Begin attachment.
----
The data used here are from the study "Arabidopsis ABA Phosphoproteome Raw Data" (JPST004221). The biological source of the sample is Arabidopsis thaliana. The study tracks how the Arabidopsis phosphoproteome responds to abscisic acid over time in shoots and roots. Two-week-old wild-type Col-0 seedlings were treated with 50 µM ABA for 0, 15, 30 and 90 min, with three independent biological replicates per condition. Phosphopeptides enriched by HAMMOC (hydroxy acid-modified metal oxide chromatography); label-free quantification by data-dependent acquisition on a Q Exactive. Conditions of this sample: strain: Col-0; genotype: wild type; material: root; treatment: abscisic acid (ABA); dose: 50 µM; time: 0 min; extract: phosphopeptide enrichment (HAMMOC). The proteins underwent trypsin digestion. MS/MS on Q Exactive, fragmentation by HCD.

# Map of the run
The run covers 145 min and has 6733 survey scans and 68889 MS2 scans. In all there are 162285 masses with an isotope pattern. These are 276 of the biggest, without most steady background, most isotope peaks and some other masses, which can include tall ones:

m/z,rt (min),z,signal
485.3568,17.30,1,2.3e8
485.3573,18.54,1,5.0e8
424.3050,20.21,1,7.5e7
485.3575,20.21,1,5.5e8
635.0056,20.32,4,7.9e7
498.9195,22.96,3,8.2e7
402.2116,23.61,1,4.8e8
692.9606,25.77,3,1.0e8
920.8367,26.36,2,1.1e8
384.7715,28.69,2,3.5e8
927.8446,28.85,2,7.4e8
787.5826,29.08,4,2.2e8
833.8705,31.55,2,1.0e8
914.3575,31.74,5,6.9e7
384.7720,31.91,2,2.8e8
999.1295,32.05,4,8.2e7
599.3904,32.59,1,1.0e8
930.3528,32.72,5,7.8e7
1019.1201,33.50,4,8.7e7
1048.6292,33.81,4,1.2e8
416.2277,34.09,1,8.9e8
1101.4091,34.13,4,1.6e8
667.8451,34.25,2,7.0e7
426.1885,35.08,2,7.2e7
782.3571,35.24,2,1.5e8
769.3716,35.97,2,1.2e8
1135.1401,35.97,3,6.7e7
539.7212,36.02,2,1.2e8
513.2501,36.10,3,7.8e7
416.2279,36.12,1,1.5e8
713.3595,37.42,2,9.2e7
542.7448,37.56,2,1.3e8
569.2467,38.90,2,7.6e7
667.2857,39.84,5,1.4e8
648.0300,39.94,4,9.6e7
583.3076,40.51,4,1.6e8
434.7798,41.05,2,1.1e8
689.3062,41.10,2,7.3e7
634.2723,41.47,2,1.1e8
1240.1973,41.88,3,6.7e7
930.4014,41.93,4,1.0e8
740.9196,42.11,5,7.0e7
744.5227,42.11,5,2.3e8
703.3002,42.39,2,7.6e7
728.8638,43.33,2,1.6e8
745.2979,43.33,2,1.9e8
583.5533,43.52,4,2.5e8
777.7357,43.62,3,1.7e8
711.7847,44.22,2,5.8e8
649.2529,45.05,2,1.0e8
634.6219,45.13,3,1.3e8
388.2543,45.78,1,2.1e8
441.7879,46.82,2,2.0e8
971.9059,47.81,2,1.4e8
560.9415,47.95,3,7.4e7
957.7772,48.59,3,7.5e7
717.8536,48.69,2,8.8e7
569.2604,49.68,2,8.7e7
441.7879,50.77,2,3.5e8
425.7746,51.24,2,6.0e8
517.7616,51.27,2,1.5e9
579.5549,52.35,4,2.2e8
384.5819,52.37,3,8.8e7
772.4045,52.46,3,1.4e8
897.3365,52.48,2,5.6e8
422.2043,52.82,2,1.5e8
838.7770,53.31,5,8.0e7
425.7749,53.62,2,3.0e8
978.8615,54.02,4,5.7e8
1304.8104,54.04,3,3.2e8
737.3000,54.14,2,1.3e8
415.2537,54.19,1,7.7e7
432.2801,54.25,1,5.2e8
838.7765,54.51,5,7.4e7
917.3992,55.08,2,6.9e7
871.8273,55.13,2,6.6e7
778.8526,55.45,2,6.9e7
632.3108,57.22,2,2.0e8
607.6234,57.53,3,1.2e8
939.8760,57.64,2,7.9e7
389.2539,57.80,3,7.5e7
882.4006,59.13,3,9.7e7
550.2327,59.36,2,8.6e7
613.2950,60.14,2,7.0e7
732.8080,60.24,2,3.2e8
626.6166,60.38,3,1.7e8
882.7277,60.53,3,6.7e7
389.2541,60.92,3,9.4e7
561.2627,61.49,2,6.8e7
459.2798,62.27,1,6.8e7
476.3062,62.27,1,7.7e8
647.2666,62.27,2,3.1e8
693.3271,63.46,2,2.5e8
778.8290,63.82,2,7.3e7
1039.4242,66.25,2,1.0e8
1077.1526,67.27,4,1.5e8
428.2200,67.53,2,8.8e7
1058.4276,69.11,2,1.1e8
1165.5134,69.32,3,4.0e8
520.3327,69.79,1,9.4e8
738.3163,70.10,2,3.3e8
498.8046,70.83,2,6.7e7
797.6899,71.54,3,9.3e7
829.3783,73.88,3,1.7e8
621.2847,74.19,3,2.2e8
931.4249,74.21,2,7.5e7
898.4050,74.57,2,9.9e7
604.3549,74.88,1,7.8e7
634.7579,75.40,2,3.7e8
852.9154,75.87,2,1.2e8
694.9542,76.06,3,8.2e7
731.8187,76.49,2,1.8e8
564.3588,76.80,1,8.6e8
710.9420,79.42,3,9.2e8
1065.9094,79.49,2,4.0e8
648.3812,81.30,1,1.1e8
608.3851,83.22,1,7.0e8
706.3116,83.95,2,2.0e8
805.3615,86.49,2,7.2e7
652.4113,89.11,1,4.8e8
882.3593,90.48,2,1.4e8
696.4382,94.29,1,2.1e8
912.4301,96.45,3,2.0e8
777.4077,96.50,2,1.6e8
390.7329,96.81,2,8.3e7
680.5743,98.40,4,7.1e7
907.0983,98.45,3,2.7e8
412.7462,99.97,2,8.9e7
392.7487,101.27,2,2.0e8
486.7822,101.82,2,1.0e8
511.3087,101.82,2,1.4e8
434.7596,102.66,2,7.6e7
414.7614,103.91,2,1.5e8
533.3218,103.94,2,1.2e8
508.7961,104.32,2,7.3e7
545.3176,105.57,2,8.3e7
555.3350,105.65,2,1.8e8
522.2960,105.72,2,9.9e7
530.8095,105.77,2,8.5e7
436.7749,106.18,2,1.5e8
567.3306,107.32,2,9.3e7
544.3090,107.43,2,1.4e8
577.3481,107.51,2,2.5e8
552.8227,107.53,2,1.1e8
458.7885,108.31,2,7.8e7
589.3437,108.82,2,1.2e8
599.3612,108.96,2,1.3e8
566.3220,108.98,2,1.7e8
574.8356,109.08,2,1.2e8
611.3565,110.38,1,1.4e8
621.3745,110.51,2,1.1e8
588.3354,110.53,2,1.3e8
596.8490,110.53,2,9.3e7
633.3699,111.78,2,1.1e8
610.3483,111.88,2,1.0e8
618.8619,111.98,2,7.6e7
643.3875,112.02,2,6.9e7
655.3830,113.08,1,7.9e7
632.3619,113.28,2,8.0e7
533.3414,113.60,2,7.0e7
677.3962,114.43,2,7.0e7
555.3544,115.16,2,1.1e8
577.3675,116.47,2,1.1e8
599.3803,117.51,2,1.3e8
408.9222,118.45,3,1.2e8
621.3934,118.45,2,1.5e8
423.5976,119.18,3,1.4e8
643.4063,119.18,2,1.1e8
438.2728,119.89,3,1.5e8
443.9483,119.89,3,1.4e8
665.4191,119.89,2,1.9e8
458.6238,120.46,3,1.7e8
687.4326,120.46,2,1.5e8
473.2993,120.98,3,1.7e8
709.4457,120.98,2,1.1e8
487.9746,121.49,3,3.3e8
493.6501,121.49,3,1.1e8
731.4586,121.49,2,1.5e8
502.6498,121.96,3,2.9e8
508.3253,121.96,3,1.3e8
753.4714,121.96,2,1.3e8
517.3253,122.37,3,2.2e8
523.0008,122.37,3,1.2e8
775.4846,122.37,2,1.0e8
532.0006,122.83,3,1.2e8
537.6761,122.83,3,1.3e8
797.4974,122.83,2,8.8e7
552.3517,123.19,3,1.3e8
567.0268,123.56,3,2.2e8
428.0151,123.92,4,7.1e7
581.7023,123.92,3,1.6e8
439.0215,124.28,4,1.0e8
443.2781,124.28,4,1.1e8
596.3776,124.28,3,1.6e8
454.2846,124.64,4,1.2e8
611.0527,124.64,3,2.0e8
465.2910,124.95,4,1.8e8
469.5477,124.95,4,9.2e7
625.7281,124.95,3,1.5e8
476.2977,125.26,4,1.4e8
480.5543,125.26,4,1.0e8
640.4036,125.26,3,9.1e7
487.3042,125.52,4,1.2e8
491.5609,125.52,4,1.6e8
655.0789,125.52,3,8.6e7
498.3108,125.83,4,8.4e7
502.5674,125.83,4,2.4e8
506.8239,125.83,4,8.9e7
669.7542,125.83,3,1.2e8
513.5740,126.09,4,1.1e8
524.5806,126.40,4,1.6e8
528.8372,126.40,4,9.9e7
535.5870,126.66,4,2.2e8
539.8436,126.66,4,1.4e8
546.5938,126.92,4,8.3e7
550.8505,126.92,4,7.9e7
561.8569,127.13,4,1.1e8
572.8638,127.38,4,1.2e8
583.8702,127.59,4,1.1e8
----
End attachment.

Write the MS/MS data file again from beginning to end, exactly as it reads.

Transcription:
The data used here are from the study "Arabidopsis ABA Phosphoproteome Raw Data" (JPST004221). The biological source of the sample is Arabidopsis thaliana. The study tracks how the Arabidopsis phosphoproteome responds to abscisic acid over time in shoots and roots. Two-week-old wild-type Col-0 seedlings were treated with 50 µM ABA for 0, 15, 30 and 90 min, with three independent biological replicates per condition. Phosphopeptides enriched by HAMMOC (hydroxy acid-modified metal oxide chromatography); label-free quantification by data-dependent acquisition on a Q Exactive. Conditions of this sample: strain: Col-0; genotype: wild type; material: root; treatment: abscisic acid (ABA); dose: 50 µM; time: 0 min; extract: phosphopeptide enrichment (HAMMOC). The proteins underwent trypsin digestion. MS/MS on Q Exactive, fragmentation by HCD.

# Map of the run
The run covers 145 min and has 6733 survey scans and 68889 MS2 scans. In all there are 162285 masses with an isotope pattern. These are 276 of the biggest, without most steady background, most isotope peaks and some other masses, which can include tall ones:

m/z,rt (min),z,signal
485.3568,17.30,1,2.3e8
485.3573,18.54,1,5.0e8
424.3050,20.21,1,7.5e7
485.3575,20.21,1,5.5e8
635.0056,20.32,4,7.9e7
498.9195,22.96,3,8.2e7
402.2116,23.61,1,4.8e8
692.9606,25.77,3,1.0e8
920.8367,26.36,2,1.1e8
384.7715,28.69,2,3.5e8
927.8446,28.85,2,7.4e8
787.5826,29.08,4,2.2e8
833.8705,31.55,2,1.0e8
914.3575,31.74,5,6.9e7
384.7720,31.91,2,2.8e8
999.1295,32.05,4,8.2e7
599.3904,32.59,1,1.0e8
930.3528,32.72,5,7.8e7
1019.1201,33.50,4,8.7e7
1048.6292,33.81,4,1.2e8
416.2277,34.09,1,8.9e8
1101.4091,34.13,4,1.6e8
667.8451,34.25,2,7.0e7
426.1885,35.08,2,7.2e7
782.3571,35.24,2,1.5e8
769.3716,35.97,2,1.2e8
1135.1401,35.97,3,6.7e7
539.7212,36.02,2,1.2e8
513.2501,36.10,3,7.8e7
416.2279,36.12,1,1.5e8
713.3595,37.42,2,9.2e7
542.7448,37.56,2,1.3e8
569.2467,38.90,2,7.6e7
667.2857,39.84,5,1.4e8
648.0300,39.94,4,9.6e7
583.3076,40.51,4,1.6e8
434.7798,41.05,2,1.1e8
689.3062,41.10,2,7.3e7
634.2723,41.47,2,1.1e8
1240.1973,41.88,3,6.7e7
930.4014,41.93,4,1.0e8
740.9196,42.11,5,7.0e7
744.5227,42.11,5,2.3e8
703.3002,42.39,2,7.6e7
728.8638,43.33,2,1.6e8
745.2979,43.33,2,1.9e8
583.5533,43.52,4,2.5e8
777.7357,43.62,3,1.7e8
711.7847,44.22,2,5.8e8
649.2529,45.05,2,1.0e8
634.6219,45.13,3,1.3e8
388.2543,45.78,1,2.1e8
441.7879,46.82,2,2.0e8
971.9059,47.81,2,1.4e8
560.9415,47.95,3,7.4e7
957.7772,48.59,3,7.5e7
717.8536,48.69,2,8.8e7
569.2604,49.68,2,8.7e7
441.7879,50.77,2,3.5e8
425.7746,51.24,2,6.0e8
517.7616,51.27,2,1.5e9
579.5549,52.35,4,2.2e8
384.5819,52.37,3,8.8e7
772.4045,52.46,3,1.4e8
897.3365,52.48,2,5.6e8
422.2043,52.82,2,1.5e8
838.7770,53.31,5,8.0e7
425.7749,53.62,2,3.0e8
978.8615,54.02,4,5.7e8
1304.8104,54.04,3,3.2e8
737.3000,54.14,2,1.3e8
415.2537,54.19,1,7.7e7
432.2801,54.25,1,5.2e8
838.7765,54.51,5,7.4e7
917.3992,55.08,2,6.9e7
871.8273,55.13,2,6.6e7
778.8526,55.45,2,6.9e7
632.3108,57.22,2,2.0e8
607.6234,57.53,3,1.2e8
939.8760,57.64,2,7.9e7
389.2539,57.80,3,7.5e7
882.4006,59.13,3,9.7e7
550.2327,59.36,2,8.6e7
613.2950,60.14,2,7.0e7
732.8080,60.24,2,3.2e8
626.6166,60.38,3,1.7e8
882.7277,60.53,3,6.7e7
389.2541,60.92,3,9.4e7
561.2627,61.49,2,6.8e7
459.2798,62.27,1,6.8e7
476.3062,62.27,1,7.7e8
647.2666,62.27,2,3.1e8
693.3271,63.46,2,2.5e8
778.8290,63.82,2,7.3e7
1039.4242,66.25,2,1.0e8
1077.1526,67.27,4,1.5e8
428.2200,67.53,2,8.8e7
1058.4276,69.11,2,1.1e8
1165.5134,69.32,3,4.0e8
520.3327,69.79,1,9.4e8
738.3163,70.10,2,3.3e8
498.8046,70.83,2,6.7e7
797.6899,71.54,3,9.3e7
829.3783,73.88,3,1.7e8
621.2847,74.19,3,2.2e8
931.4249,74.21,2,7.5e7
898.4050,74.57,2,9.9e7
604.3549,74.88,1,7.8e7
634.7579,75.40,2,3.7e8
852.9154,75.87,2,1.2e8
694.9542,76.06,3,8.2e7
731.8187,76.49,2,1.8e8
564.3588,76.80,1,8.6e8
710.9420,79.42,3,9.2e8
1065.9094,79.49,2,4.0e8
648.3812,81.30,1,1.1e8
608.3851,83.22,1,7.0e8
706.3116,83.95,2,2.0e8
805.3615,86.49,2,7.2e7
652.4113,89.11,1,4.8e8
882.3593,90.48,2,1.4e8
696.4382,94.29,1,2.1e8
912.4301,96.45,3,2.0e8
777.4077,96.50,2,1.6e8
390.7329,96.81,2,8.3e7
680.5743,98.40,4,7.1e7
907.0983,98.45,3,2.7e8
412.7462,99.97,2,8.9e7
392.7487,101.27,2,2.0e8
486.7822,101.82,2,1.0e8
511.3087,101.82,2,1.4e8
434.7596,102.66,2,7.6e7
414.7614,103.91,2,1.5e8
533.3218,103.94,2,1.2e8
508.7961,104.32,2,7.3e7
545.3176,105.57,2,8.3e7
555.3350,105.65,2,1.8e8
522.2960,105.72,2,9.9e7
530.8095,105.77,2,8.5e7
436.7749,106.18,2,1.5e8
567.3306,107.32,2,9.3e7
544.3090,107.43,2,1.4e8
577.3481,107.51,2,2.5e8
552.8227,107.53,2,1.1e8
458.7885,108.31,2,7.8e7
589.3437,108.82,2,1.2e8
599.3612,108.96,2,1.3e8
566.3220,108.98,2,1.7e8
574.8356,109.08,2,1.2e8
611.3565,110.38,1,1.4e8
621.3745,110.51,2,1.1e8
588.3354,110.53,2,1.3e8
596.8490,110.53,2,9.3e7
633.3699,111.78,2,1.1e8
610.3483,111.88,2,1.0e8
618.8619,111.98,2,7.6e7
643.3875,112.02,2,6.9e7
655.3830,113.08,1,7.9e7
632.3619,113.28,2,8.0e7
533.3414,113.60,2,7.0e7
677.3962,114.43,2,7.0e7
555.3544,115.16,2,1.1e8
577.3675,116.47,2,1.1e8
599.3803,117.51,2,1.3e8
408.9222,118.45,3,1.2e8
621.3934,118.45,2,1.5e8
423.5976,119.18,3,1.4e8
643.4063,119.18,2,1.1e8
438.2728,119.89,3,1.5e8
443.9483,119.89,3,1.4e8
665.4191,119.89,2,1.9e8
458.6238,120.46,3,1.7e8
687.4326,120.46,2,1.5e8
473.2993,120.98,3,1.7e8
709.4457,120.98,2,1.1e8
487.9746,121.49,3,3.3e8
493.6501,121.49,3,1.1e8
731.4586,121.49,2,1.5e8
502.6498,121.96,3,2.9e8
508.3253,121.96,3,1.3e8
753.4714,121.96,2,1.3e8
517.3253,122.37,3,2.2e8
523.0008,122.37,3,1.2e8
775.4846,122.37,2,1.0e8
532.0006,122.83,3,1.2e8
537.6761,122.83,3,1.3e8
797.4974,122.83,2,8.8e7
552.3517,123.19,3,1.3e8
567.0268,123.56,3,2.2e8
428.0151,123.92,4,7.1e7
581.7023,123.92,3,1.6e8
439.0215,124.28,4,1.0e8
443.2781,124.28,4,1.1e8
596.3776,124.28,3,1.6e8
454.2846,124.64,4,1.2e8
611.0527,124.64,3,2.0e8
465.2910,124.95,4,1.8e8
469.5477,124.95,4,9.2e7
625.7281,124.95,3,1.5e8
476.2977,125.26,4,1.4e8
480.5543,125.26,4,1.0e8
640.4036,125.26,3,9.1e7
487.3042,125.52,4,1.2e8
491.5609,125.52,4,1.6e8
655.0789,125.52,3,8.6e7
498.3108,125.83,4,8.4e7
502.5674,125.83,4,2.4e8
506.8239,125.83,4,8.9e7
669.7542,125.83,3,1.2e8
513.5740,126.09,4,1.1e8
524.5806,126.40,4,1.6e8
528.8372,126.40,4,9.9e7
535.5870,126.66,4,2.2e8
539.8436,126.66,4,1.4e8
546.5938,126.92,4,8.3e7
550.8505,126.92,4,7.9e7
561.8569,127.13,4,1.1e8
572.8638,127.38,4,1.2e8
583.8702,127.59,4,1.1e8